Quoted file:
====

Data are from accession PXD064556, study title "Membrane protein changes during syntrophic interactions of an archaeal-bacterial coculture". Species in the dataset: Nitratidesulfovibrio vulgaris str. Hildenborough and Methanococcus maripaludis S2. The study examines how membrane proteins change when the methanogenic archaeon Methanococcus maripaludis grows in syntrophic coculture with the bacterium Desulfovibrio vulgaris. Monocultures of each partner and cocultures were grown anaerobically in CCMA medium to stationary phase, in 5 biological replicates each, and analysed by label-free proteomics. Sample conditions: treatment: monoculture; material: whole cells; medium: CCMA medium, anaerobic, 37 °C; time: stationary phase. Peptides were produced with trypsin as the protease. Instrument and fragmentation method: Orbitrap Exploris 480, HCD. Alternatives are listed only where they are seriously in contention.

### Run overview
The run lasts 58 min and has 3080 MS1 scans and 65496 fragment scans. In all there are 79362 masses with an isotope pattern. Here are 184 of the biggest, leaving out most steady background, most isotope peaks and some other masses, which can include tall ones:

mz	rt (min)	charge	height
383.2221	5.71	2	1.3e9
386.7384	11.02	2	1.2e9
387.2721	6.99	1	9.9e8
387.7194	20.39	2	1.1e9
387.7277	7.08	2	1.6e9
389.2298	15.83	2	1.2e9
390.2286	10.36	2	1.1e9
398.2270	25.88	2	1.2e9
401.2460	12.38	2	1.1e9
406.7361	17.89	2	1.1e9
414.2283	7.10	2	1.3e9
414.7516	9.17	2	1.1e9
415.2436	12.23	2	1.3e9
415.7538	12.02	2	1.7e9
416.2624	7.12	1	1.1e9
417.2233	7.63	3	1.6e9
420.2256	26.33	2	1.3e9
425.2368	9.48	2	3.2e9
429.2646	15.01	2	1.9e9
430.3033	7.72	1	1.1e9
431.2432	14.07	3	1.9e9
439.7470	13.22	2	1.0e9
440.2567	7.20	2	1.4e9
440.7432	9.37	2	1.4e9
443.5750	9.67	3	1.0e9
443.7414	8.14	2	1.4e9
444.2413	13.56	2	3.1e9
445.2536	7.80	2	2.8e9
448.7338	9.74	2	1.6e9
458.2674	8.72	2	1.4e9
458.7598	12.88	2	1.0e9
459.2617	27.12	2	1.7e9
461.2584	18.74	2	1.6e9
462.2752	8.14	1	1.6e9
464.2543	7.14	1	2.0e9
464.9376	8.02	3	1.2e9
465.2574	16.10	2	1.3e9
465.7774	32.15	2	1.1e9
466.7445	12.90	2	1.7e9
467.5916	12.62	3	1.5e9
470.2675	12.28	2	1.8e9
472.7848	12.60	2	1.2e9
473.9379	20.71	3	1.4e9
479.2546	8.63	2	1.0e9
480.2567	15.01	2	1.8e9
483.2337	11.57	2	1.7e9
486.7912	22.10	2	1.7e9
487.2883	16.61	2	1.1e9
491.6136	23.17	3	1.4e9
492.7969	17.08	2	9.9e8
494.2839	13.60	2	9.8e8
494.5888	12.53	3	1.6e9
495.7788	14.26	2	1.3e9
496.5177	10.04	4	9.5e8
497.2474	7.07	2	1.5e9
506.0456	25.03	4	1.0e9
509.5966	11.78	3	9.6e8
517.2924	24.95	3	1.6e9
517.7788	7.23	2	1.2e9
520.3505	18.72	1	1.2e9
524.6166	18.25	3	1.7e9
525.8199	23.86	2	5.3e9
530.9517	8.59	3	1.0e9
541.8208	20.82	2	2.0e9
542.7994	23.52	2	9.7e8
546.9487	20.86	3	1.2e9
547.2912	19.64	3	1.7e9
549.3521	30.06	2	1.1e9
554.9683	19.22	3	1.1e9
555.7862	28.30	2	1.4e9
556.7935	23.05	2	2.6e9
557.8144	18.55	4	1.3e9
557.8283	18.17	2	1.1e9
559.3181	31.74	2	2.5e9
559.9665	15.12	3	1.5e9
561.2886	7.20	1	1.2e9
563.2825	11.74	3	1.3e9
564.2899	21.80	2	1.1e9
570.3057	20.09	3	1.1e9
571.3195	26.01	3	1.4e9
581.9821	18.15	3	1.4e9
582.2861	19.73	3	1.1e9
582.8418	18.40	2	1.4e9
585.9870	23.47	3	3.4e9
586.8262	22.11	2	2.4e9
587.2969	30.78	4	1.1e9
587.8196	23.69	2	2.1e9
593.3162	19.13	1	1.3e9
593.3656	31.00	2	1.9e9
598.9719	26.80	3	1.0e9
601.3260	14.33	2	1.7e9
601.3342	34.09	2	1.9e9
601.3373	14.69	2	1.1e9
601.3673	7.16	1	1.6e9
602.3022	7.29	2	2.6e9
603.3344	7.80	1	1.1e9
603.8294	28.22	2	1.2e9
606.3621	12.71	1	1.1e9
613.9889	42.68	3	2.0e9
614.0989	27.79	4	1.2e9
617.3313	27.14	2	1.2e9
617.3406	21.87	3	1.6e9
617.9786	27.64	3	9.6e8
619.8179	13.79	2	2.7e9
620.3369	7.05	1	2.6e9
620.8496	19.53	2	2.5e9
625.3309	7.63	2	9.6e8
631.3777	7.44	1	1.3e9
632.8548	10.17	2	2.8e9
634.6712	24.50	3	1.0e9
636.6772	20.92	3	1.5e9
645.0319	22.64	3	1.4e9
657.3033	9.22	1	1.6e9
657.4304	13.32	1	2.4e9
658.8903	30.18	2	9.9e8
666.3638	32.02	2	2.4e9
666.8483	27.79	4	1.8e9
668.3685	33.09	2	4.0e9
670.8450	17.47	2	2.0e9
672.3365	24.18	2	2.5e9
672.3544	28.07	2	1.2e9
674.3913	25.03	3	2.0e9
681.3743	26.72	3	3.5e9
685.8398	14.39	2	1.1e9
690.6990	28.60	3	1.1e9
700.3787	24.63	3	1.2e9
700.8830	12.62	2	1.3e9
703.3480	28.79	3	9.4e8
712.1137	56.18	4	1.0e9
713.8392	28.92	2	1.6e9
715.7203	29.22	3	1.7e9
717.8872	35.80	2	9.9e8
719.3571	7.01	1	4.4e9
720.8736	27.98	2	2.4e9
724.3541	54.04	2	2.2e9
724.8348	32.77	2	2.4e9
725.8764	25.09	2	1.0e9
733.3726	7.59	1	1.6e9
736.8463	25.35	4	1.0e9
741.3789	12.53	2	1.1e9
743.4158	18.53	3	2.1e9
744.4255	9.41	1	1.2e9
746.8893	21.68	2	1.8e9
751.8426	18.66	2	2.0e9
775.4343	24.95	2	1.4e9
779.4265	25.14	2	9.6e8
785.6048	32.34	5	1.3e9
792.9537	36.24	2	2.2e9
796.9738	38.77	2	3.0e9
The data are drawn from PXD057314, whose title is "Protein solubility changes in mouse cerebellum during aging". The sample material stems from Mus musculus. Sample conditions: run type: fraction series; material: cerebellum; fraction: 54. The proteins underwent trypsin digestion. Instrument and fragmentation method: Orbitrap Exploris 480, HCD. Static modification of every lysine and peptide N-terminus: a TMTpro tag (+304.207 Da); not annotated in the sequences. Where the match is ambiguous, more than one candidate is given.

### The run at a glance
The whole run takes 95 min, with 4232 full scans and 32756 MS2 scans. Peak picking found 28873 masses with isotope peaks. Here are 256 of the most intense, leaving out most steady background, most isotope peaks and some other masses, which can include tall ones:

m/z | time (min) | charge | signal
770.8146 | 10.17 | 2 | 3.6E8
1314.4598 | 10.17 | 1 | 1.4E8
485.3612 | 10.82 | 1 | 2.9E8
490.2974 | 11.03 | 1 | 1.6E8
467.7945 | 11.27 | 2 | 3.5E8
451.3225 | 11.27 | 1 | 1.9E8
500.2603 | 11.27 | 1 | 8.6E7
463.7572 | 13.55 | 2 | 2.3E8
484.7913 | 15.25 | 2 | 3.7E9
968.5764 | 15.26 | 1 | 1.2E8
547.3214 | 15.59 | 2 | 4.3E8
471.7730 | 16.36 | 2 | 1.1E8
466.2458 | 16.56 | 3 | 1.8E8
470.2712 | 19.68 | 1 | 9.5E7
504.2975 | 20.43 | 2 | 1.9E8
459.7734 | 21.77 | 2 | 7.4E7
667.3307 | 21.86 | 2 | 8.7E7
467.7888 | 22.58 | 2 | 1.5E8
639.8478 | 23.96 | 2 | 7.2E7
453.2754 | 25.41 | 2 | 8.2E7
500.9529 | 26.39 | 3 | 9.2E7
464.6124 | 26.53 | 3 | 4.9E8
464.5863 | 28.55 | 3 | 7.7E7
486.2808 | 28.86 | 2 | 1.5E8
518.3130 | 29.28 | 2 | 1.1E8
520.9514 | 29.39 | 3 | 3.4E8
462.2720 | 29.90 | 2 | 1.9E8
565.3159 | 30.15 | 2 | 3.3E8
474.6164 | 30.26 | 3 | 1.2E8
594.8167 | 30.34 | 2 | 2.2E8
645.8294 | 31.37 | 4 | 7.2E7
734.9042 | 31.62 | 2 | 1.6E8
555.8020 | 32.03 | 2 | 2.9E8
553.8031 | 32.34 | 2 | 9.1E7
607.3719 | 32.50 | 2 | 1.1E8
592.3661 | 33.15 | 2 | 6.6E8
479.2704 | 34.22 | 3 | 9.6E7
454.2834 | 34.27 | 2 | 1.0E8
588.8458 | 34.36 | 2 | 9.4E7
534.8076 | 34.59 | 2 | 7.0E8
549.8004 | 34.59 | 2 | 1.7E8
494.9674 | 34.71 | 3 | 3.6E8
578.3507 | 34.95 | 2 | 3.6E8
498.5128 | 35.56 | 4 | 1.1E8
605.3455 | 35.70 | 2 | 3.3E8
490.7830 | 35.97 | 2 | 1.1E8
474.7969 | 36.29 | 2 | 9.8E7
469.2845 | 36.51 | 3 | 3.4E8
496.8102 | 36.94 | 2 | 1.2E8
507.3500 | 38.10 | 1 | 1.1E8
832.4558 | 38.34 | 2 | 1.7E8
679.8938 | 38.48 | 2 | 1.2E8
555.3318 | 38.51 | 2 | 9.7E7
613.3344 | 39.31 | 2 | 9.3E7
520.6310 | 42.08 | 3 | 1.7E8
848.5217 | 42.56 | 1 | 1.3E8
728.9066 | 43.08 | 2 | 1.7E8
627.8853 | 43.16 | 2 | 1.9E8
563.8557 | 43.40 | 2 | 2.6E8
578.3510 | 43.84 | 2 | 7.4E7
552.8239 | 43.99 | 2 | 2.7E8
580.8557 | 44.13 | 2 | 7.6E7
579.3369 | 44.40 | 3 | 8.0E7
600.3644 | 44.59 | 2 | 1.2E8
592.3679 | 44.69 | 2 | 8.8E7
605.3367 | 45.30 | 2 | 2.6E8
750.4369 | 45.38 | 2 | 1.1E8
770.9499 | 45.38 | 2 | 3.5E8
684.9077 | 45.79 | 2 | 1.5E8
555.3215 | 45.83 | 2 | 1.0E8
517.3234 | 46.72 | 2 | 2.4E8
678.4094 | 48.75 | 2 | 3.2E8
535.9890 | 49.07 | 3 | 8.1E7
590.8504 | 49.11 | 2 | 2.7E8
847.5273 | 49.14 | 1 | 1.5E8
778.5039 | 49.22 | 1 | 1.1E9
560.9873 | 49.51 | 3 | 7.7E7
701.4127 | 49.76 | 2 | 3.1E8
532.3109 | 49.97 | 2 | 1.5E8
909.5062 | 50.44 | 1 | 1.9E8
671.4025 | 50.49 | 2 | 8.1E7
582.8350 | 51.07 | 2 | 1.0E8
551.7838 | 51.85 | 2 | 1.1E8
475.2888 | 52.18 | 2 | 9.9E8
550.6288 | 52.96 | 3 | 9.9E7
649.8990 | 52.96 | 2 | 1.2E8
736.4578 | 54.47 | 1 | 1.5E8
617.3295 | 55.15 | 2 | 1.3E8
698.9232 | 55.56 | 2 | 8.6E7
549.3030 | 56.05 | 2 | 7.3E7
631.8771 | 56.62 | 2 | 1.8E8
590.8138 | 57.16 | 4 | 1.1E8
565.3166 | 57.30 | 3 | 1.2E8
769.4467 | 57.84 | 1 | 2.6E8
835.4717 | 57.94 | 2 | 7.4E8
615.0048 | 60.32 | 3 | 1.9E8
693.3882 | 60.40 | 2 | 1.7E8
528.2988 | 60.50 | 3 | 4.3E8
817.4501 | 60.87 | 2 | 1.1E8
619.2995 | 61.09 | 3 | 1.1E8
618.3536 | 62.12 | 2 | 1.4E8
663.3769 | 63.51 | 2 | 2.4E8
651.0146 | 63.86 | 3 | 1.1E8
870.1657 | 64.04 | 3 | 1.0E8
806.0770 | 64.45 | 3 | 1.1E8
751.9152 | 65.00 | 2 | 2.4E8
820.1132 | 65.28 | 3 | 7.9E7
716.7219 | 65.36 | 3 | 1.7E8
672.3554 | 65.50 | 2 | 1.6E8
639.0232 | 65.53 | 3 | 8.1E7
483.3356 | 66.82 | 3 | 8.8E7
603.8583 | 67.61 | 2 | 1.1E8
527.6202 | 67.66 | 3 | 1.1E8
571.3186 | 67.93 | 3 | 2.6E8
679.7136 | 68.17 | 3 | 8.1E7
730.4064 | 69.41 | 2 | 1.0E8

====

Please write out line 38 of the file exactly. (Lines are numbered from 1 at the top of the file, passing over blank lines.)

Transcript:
462.2752	8.14	1	1.6e9